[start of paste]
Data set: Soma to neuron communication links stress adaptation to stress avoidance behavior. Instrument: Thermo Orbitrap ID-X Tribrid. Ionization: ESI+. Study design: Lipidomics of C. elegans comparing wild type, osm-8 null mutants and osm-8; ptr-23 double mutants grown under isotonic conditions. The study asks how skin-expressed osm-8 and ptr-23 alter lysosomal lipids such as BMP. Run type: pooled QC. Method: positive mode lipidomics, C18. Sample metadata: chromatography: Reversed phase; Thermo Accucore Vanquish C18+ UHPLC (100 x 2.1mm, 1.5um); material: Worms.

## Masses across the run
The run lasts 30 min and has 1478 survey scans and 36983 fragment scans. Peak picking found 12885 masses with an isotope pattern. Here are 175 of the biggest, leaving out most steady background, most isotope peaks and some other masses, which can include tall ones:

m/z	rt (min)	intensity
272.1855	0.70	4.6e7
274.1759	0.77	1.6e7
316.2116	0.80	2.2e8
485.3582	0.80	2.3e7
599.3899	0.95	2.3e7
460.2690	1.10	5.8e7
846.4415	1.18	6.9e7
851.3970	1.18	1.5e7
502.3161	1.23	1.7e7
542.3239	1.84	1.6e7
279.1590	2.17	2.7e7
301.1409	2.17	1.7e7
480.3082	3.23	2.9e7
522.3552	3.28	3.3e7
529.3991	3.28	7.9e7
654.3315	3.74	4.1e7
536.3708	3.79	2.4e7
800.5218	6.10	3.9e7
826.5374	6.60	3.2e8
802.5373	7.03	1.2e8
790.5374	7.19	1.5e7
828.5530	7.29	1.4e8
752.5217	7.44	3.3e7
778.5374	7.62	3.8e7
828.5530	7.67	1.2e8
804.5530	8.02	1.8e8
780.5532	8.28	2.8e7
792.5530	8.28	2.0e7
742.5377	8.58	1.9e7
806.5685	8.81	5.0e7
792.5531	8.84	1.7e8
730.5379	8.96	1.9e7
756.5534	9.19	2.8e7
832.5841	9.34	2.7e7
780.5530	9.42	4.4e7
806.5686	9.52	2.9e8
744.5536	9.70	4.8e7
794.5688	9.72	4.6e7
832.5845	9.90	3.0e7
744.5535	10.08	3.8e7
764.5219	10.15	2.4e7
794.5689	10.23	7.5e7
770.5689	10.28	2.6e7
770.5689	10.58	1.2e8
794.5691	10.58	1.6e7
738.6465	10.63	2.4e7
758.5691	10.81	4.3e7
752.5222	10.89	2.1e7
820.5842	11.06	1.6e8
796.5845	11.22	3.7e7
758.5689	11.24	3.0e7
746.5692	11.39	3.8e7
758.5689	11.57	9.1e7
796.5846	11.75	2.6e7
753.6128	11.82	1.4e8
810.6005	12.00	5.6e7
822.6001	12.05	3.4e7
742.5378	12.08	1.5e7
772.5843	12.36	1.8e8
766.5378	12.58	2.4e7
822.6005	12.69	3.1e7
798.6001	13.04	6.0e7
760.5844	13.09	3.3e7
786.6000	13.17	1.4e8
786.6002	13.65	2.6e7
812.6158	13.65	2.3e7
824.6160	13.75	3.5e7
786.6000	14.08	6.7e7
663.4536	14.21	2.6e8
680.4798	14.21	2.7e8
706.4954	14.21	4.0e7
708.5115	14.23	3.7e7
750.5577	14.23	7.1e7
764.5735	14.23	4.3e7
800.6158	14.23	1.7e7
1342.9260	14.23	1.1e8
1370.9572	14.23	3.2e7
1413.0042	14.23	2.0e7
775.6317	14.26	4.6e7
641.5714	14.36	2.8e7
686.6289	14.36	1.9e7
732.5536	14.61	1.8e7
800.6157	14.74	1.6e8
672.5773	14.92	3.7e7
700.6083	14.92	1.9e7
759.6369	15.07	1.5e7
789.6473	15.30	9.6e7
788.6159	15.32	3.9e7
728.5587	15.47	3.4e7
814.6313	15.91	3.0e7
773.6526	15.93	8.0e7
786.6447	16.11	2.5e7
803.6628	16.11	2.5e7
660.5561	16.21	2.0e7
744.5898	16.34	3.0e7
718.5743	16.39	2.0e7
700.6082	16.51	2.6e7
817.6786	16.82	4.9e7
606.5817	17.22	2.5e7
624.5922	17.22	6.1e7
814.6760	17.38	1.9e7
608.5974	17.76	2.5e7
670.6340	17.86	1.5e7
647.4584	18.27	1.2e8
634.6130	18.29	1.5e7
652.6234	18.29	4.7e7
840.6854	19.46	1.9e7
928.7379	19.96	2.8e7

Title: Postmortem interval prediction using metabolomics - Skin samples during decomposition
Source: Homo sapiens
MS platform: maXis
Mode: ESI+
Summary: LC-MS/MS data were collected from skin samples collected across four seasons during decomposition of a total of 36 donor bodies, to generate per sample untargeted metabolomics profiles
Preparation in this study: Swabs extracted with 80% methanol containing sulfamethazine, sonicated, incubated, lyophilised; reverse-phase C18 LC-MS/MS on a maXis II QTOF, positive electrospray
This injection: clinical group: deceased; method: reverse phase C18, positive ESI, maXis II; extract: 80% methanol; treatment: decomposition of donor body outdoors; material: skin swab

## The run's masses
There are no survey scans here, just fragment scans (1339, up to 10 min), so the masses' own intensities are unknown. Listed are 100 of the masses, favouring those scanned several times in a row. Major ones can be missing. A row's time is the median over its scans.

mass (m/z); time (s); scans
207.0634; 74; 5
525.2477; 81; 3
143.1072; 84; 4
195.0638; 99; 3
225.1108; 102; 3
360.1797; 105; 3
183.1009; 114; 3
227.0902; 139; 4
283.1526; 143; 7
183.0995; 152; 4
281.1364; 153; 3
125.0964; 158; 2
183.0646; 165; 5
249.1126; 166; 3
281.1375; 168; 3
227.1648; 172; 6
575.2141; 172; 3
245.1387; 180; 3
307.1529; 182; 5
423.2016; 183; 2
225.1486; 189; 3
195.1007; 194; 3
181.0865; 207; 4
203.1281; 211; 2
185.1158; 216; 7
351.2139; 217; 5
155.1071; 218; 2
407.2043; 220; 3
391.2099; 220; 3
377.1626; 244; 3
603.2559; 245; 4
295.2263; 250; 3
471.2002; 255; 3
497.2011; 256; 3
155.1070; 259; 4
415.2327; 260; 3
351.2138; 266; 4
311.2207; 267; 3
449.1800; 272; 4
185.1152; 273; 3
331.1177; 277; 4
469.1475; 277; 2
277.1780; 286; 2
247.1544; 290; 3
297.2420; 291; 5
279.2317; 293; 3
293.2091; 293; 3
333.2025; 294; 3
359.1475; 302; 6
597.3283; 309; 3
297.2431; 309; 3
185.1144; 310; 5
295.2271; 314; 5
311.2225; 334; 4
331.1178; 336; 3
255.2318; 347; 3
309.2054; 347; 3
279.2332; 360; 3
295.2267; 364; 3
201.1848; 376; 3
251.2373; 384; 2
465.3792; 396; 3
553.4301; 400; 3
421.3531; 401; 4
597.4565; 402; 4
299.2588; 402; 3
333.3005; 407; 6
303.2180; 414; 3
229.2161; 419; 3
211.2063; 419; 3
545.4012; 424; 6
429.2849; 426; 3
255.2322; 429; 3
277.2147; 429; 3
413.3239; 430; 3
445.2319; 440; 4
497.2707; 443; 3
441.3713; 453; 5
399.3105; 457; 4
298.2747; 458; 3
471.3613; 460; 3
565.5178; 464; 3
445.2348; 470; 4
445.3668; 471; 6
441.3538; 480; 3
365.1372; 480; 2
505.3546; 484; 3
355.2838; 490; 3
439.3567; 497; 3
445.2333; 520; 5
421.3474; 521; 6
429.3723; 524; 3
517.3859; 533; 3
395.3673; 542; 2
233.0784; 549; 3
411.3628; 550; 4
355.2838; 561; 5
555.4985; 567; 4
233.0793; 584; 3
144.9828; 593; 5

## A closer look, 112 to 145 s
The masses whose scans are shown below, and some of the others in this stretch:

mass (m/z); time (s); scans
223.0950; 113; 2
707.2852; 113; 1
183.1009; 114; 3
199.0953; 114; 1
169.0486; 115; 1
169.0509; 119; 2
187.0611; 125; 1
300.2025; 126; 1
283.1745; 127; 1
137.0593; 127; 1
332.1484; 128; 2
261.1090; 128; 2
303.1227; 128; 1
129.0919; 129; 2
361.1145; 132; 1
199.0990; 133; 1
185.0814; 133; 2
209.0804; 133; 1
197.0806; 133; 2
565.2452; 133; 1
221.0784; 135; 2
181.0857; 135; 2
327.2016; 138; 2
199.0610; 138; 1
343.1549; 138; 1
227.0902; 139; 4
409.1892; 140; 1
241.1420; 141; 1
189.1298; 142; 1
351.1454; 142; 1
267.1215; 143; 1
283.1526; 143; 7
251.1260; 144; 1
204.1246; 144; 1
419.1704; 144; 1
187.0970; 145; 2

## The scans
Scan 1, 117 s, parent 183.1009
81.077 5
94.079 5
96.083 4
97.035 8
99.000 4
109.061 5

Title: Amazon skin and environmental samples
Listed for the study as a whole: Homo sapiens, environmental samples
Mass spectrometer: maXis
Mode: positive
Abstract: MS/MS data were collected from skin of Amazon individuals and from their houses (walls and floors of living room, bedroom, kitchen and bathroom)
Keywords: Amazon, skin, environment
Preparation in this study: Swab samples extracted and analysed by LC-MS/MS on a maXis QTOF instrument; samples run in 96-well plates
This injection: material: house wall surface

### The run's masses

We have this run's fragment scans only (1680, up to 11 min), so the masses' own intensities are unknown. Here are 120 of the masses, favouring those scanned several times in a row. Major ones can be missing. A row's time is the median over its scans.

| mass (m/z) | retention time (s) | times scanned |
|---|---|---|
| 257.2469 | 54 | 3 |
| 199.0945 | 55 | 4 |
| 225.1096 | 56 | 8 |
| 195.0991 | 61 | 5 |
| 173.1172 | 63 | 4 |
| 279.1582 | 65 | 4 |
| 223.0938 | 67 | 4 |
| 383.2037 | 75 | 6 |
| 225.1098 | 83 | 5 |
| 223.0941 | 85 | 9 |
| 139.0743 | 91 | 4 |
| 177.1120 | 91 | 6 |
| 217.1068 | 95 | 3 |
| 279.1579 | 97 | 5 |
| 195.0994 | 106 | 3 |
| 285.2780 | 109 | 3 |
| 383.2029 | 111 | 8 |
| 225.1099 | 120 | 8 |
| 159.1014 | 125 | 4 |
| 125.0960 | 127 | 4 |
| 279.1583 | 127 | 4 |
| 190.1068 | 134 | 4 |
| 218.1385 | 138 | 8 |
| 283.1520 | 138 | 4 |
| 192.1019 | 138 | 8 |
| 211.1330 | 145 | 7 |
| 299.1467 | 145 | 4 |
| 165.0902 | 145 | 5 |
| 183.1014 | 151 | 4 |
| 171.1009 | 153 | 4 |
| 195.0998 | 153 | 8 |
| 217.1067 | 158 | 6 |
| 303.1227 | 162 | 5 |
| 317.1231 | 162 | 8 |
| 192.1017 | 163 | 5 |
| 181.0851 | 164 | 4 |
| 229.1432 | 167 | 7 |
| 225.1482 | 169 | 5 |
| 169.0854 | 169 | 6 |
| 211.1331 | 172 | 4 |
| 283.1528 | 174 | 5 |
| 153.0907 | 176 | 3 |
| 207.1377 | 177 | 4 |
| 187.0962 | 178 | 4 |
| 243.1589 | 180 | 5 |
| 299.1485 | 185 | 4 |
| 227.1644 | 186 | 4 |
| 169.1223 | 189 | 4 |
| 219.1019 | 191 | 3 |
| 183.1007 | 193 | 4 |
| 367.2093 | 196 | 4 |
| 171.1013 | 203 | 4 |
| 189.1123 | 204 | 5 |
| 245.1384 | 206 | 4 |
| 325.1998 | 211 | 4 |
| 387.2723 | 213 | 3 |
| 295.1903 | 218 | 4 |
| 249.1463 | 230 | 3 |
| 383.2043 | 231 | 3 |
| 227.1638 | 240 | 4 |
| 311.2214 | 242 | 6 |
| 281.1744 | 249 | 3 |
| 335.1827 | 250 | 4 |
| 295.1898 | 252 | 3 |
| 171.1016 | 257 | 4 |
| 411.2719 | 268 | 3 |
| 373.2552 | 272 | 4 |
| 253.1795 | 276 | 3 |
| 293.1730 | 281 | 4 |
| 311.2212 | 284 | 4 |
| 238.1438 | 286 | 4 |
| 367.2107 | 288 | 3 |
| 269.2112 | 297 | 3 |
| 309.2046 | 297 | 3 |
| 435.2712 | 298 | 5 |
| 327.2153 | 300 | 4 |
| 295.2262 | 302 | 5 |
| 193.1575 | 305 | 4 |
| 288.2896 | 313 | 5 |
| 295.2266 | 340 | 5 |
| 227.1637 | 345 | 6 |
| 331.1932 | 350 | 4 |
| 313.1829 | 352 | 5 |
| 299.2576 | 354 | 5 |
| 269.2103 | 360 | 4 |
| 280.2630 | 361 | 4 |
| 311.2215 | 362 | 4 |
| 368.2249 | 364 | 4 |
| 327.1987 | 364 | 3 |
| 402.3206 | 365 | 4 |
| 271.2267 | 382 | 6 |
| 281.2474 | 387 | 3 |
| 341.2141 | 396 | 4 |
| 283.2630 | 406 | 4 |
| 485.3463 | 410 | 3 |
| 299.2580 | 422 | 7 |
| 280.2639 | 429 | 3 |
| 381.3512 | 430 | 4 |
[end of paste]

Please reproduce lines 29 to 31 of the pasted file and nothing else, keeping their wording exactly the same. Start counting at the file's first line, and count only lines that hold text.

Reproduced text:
828.5530	7.67	1.2e8
804.5530	8.02	1.8e8
780.5532	8.28	2.8e7